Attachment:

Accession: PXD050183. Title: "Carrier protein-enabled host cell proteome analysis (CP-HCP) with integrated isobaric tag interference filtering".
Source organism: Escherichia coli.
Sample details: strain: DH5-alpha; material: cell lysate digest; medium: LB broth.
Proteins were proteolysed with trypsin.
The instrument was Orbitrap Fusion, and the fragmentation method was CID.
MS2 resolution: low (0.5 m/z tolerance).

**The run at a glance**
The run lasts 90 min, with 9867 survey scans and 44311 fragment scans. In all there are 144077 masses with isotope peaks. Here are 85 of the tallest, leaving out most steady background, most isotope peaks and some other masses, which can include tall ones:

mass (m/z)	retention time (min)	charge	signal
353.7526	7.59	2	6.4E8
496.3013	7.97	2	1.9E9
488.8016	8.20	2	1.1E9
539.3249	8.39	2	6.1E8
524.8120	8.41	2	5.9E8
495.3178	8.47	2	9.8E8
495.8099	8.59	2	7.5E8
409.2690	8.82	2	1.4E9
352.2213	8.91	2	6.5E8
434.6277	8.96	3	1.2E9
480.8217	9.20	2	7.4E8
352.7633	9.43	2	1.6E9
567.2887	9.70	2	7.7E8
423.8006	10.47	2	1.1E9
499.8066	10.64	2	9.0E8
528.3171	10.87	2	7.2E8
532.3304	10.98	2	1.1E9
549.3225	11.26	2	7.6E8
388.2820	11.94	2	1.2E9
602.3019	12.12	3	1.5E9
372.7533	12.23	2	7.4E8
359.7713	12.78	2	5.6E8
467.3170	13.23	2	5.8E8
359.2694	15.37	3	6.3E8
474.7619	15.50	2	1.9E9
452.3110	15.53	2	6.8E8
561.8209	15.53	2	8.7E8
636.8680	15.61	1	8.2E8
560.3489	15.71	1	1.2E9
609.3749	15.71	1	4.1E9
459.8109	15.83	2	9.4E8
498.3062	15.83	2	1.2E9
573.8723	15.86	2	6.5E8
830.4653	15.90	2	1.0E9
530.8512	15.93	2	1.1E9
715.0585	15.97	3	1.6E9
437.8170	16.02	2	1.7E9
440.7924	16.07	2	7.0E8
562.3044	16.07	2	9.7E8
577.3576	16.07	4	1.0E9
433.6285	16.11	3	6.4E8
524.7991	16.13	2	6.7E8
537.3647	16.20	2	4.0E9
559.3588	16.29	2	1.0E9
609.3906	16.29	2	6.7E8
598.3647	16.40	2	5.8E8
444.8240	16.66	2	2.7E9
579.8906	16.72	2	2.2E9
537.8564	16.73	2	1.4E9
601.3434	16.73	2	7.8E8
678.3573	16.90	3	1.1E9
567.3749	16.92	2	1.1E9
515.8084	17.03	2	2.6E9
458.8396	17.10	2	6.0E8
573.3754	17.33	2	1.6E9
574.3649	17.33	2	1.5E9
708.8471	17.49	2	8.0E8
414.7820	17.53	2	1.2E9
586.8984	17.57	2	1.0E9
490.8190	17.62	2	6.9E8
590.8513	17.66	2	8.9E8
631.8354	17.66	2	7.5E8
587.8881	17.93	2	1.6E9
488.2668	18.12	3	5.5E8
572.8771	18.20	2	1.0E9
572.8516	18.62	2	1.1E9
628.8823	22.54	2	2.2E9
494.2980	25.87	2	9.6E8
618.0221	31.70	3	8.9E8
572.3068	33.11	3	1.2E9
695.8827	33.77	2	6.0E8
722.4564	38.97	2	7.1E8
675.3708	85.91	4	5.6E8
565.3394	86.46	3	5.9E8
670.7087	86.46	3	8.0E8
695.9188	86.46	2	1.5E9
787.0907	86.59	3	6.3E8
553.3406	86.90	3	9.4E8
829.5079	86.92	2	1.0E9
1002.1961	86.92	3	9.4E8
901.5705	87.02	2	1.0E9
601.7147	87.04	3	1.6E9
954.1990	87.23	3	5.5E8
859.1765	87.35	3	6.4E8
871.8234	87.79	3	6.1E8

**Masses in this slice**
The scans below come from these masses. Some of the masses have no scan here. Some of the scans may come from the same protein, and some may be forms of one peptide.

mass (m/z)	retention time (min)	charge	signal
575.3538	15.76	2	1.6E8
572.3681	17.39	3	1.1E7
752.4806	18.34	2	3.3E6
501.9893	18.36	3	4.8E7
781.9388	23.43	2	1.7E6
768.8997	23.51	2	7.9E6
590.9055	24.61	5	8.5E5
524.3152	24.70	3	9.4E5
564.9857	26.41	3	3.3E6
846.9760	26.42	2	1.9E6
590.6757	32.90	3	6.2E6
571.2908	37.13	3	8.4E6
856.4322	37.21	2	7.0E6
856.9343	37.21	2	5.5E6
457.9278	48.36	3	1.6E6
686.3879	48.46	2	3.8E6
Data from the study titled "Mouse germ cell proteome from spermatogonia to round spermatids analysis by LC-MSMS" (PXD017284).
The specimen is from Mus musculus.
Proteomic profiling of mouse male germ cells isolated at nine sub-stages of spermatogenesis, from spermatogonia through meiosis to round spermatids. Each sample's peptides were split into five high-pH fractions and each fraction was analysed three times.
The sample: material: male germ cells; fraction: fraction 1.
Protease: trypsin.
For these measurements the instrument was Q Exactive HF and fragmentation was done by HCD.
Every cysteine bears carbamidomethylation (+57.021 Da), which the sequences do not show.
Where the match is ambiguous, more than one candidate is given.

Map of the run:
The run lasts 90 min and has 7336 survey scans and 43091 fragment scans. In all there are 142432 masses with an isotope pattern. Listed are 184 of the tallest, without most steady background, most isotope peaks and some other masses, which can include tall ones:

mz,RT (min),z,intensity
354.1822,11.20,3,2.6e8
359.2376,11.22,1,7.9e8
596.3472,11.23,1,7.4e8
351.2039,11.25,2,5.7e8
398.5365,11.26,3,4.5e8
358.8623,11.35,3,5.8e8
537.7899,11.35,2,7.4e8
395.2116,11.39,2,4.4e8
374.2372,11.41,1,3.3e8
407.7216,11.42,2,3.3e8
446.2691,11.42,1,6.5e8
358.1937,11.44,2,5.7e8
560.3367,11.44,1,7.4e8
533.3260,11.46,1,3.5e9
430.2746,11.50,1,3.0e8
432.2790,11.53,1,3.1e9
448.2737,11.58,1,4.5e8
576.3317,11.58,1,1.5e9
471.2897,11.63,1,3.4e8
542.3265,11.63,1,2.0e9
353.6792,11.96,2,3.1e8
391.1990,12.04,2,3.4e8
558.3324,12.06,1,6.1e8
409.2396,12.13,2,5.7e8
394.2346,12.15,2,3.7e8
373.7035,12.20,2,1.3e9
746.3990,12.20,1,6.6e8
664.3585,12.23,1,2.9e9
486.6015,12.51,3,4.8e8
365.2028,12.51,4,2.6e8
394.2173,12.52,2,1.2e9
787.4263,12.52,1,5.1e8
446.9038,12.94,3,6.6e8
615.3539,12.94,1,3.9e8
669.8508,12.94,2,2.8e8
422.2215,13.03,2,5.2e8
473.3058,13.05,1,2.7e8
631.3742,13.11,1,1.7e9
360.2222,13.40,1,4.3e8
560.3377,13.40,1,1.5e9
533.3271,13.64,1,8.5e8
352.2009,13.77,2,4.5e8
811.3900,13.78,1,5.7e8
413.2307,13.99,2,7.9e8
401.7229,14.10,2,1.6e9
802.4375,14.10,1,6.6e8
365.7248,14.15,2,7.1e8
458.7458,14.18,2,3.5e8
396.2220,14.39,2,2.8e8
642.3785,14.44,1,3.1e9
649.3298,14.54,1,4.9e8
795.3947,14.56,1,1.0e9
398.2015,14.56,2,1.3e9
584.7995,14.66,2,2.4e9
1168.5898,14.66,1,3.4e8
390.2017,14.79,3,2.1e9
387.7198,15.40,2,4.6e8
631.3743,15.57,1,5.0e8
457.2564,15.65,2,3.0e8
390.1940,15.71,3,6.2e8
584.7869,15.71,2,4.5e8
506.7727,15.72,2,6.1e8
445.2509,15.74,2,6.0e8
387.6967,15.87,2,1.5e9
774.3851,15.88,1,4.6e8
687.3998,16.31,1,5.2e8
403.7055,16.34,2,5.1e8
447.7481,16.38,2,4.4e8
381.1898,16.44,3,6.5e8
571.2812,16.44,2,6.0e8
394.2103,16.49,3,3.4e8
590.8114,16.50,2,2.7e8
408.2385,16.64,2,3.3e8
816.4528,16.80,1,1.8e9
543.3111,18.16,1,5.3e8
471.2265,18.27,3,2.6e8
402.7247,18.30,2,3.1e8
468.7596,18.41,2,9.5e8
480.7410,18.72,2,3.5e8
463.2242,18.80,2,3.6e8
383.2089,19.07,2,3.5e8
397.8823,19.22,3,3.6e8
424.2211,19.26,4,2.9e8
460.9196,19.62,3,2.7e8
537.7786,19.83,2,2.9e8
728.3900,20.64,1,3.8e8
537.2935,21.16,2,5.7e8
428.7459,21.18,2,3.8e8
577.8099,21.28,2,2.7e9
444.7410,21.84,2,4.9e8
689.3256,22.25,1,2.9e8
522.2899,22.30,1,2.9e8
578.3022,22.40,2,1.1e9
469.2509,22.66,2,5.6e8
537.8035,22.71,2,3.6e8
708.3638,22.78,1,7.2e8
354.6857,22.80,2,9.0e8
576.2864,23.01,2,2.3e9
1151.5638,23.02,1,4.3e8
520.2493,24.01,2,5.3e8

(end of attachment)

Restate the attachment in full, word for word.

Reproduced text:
Accession: PXD050183. Title: "Carrier protein-enabled host cell proteome analysis (CP-HCP) with integrated isobaric tag interference filtering".
Source organism: Escherichia coli.
Sample details: strain: DH5-alpha; material: cell lysate digest; medium: LB broth.
Proteins were proteolysed with trypsin.
The instrument was Orbitrap Fusion, and the fragmentation method was CID.
MS2 resolution: low (0.5 m/z tolerance).

**The run at a glance**
The run lasts 90 min, with 9867 survey scans and 44311 fragment scans. In all there are 144077 masses with isotope peaks. Here are 85 of the tallest, leaving out most steady background, most isotope peaks and some other masses, which can include tall ones:

mass (m/z)	retention time (min)	charge	signal
353.7526	7.59	2	6.4E8
496.3013	7.97	2	1.9E9
488.8016	8.20	2	1.1E9
539.3249	8.39	2	6.1E8
524.8120	8.41	2	5.9E8
495.3178	8.47	2	9.8E8
495.8099	8.59	2	7.5E8
409.2690	8.82	2	1.4E9
352.2213	8.91	2	6.5E8
434.6277	8.96	3	1.2E9
480.8217	9.20	2	7.4E8
352.7633	9.43	2	1.6E9
567.2887	9.70	2	7.7E8
423.8006	10.47	2	1.1E9
499.8066	10.64	2	9.0E8
528.3171	10.87	2	7.2E8
532.3304	10.98	2	1.1E9
549.3225	11.26	2	7.6E8
388.2820	11.94	2	1.2E9
602.3019	12.12	3	1.5E9
372.7533	12.23	2	7.4E8
359.7713	12.78	2	5.6E8
467.3170	13.23	2	5.8E8
359.2694	15.37	3	6.3E8
474.7619	15.50	2	1.9E9
452.3110	15.53	2	6.8E8
561.8209	15.53	2	8.7E8
636.8680	15.61	1	8.2E8
560.3489	15.71	1	1.2E9
609.3749	15.71	1	4.1E9
459.8109	15.83	2	9.4E8
498.3062	15.83	2	1.2E9
573.8723	15.86	2	6.5E8
830.4653	15.90	2	1.0E9
530.8512	15.93	2	1.1E9
715.0585	15.97	3	1.6E9
437.8170	16.02	2	1.7E9
440.7924	16.07	2	7.0E8
562.3044	16.07	2	9.7E8
577.3576	16.07	4	1.0E9
433.6285	16.11	3	6.4E8
524.7991	16.13	2	6.7E8
537.3647	16.20	2	4.0E9
559.3588	16.29	2	1.0E9
609.3906	16.29	2	6.7E8
598.3647	16.40	2	5.8E8
444.8240	16.66	2	2.7E9
579.8906	16.72	2	2.2E9
537.8564	16.73	2	1.4E9
601.3434	16.73	2	7.8E8
678.3573	16.90	3	1.1E9
567.3749	16.92	2	1.1E9
515.8084	17.03	2	2.6E9
458.8396	17.10	2	6.0E8
573.3754	17.33	2	1.6E9
574.3649	17.33	2	1.5E9
708.8471	17.49	2	8.0E8
414.7820	17.53	2	1.2E9
586.8984	17.57	2	1.0E9
490.8190	17.62	2	6.9E8
590.8513	17.66	2	8.9E8
631.8354	17.66	2	7.5E8
587.8881	17.93	2	1.6E9
488.2668	18.12	3	5.5E8
572.8771	18.20	2	1.0E9
572.8516	18.62	2	1.1E9
628.8823	22.54	2	2.2E9
494.2980	25.87	2	9.6E8
618.0221	31.70	3	8.9E8
572.3068	33.11	3	1.2E9
695.8827	33.77	2	6.0E8
722.4564	38.97	2	7.1E8
675.3708	85.91	4	5.6E8
565.3394	86.46	3	5.9E8
670.7087	86.46	3	8.0E8
695.9188	86.46	2	1.5E9
787.0907	86.59	3	6.3E8
553.3406	86.90	3	9.4E8
829.5079	86.92	2	1.0E9
1002.1961	86.92	3	9.4E8
901.5705	87.02	2	1.0E9
601.7147	87.04	3	1.6E9
954.1990	87.23	3	5.5E8
859.1765	87.35	3	6.4E8
871.8234	87.79	3	6.1E8

**Masses in this slice**
The scans below come from these masses. Some of the masses have no scan here. Some of the scans may come from the same protein, and some may be forms of one peptide.

mass (m/z)	retention time (min)	charge	signal
575.3538	15.76	2	1.6E8
572.3681	17.39	3	1.1E7
752.4806	18.34	2	3.3E6
501.9893	18.36	3	4.8E7
781.9388	23.43	2	1.7E6
768.8997	23.51	2	7.9E6
590.9055	24.61	5	8.5E5
524.3152	24.70	3	9.4E5
564.9857	26.41	3	3.3E6
846.9760	26.42	2	1.9E6
590.6757	32.90	3	6.2E6
571.2908	37.13	3	8.4E6
856.4322	37.21	2	7.0E6
856.9343	37.21	2	5.5E6
457.9278	48.36	3	1.6E6
686.3879	48.46	2	3.8E6
Data from the study titled "Mouse germ cell proteome from spermatogonia to round spermatids analysis by LC-MSMS" (PXD017284).
The specimen is from Mus musculus.
Proteomic profiling of mouse male germ cells isolated at nine sub-stages of spermatogenesis, from spermatogonia through meiosis to round spermatids. Each sample's peptides were split into five high-pH fractions and each fraction was analysed three times.
The sample: material: male germ cells; fraction: fraction 1.
Protease: trypsin.
For these measurements the instrument was Q Exactive HF and fragmentation was done by HCD.
Every cysteine bears carbamidomethylation (+57.021 Da), which the sequences do not show.
Where the match is ambiguous, more than one candidate is given.

Map of the run:
The run lasts 90 min and has 7336 survey scans and 43091 fragment scans. In all there are 142432 masses with an isotope pattern. Listed are 184 of the tallest, without most steady background, most isotope peaks and some other masses, which can include tall ones:

mz,RT (min),z,intensity
354.1822,11.20,3,2.6e8
359.2376,11.22,1,7.9e8
596.3472,11.23,1,7.4e8
351.2039,11.25,2,5.7e8
398.5365,11.26,3,4.5e8
358.8623,11.35,3,5.8e8
537.7899,11.35,2,7.4e8
395.2116,11.39,2,4.4e8
374.2372,11.41,1,3.3e8
407.7216,11.42,2,3.3e8
446.2691,11.42,1,6.5e8
358.1937,11.44,2,5.7e8
560.3367,11.44,1,7.4e8
533.3260,11.46,1,3.5e9
430.2746,11.50,1,3.0e8
432.2790,11.53,1,3.1e9
448.2737,11.58,1,4.5e8
576.3317,11.58,1,1.5e9
471.2897,11.63,1,3.4e8
542.3265,11.63,1,2.0e9
353.6792,11.96,2,3.1e8
391.1990,12.04,2,3.4e8
558.3324,12.06,1,6.1e8
409.2396,12.13,2,5.7e8
394.2346,12.15,2,3.7e8
373.7035,12.20,2,1.3e9
746.3990,12.20,1,6.6e8
664.3585,12.23,1,2.9e9
486.6015,12.51,3,4.8e8
365.2028,12.51,4,2.6e8
394.2173,12.52,2,1.2e9
787.4263,12.52,1,5.1e8
446.9038,12.94,3,6.6e8
615.3539,12.94,1,3.9e8
669.8508,12.94,2,2.8e8
422.2215,13.03,2,5.2e8
473.3058,13.05,1,2.7e8
631.3742,13.11,1,1.7e9
360.2222,13.40,1,4.3e8
560.3377,13.40,1,1.5e9
533.3271,13.64,1,8.5e8
352.2009,13.77,2,4.5e8
811.3900,13.78,1,5.7e8
413.2307,13.99,2,7.9e8
401.7229,14.10,2,1.6e9
802.4375,14.10,1,6.6e8
365.7248,14.15,2,7.1e8
458.7458,14.18,2,3.5e8
396.2220,14.39,2,2.8e8
642.3785,14.44,1,3.1e9
649.3298,14.54,1,4.9e8
795.3947,14.56,1,1.0e9
398.2015,14.56,2,1.3e9
584.7995,14.66,2,2.4e9
1168.5898,14.66,1,3.4e8
390.2017,14.79,3,2.1e9
387.7198,15.40,2,4.6e8
631.3743,15.57,1,5.0e8
457.2564,15.65,2,3.0e8
390.1940,15.71,3,6.2e8
584.7869,15.71,2,4.5e8
506.7727,15.72,2,6.1e8
445.2509,15.74,2,6.0e8
387.6967,15.87,2,1.5e9
774.3851,15.88,1,4.6e8
687.3998,16.31,1,5.2e8
403.7055,16.34,2,5.1e8
447.7481,16.38,2,4.4e8
381.1898,16.44,3,6.5e8
571.2812,16.44,2,6.0e8
394.2103,16.49,3,3.4e8
590.8114,16.50,2,2.7e8
408.2385,16.64,2,3.3e8
816.4528,16.80,1,1.8e9
543.3111,18.16,1,5.3e8
471.2265,18.27,3,2.6e8
402.7247,18.30,2,3.1e8
468.7596,18.41,2,9.5e8
480.7410,18.72,2,3.5e8
463.2242,18.80,2,3.6e8
383.2089,19.07,2,3.5e8
397.8823,19.22,3,3.6e8
424.2211,19.26,4,2.9e8
460.9196,19.62,3,2.7e8
537.7786,19.83,2,2.9e8
728.3900,20.64,1,3.8e8
537.2935,21.16,2,5.7e8
428.7459,21.18,2,3.8e8
577.8099,21.28,2,2.7e9
444.7410,21.84,2,4.9e8
689.3256,22.25,1,2.9e8
522.2899,22.30,1,2.9e8
578.3022,22.40,2,1.1e9
469.2509,22.66,2,5.6e8
537.8035,22.71,2,3.6e8
708.3638,22.78,1,7.2e8
354.6857,22.80,2,9.0e8
576.2864,23.01,2,2.3e9
1151.5638,23.02,1,4.3e8
520.2493,24.01,2,5.3e8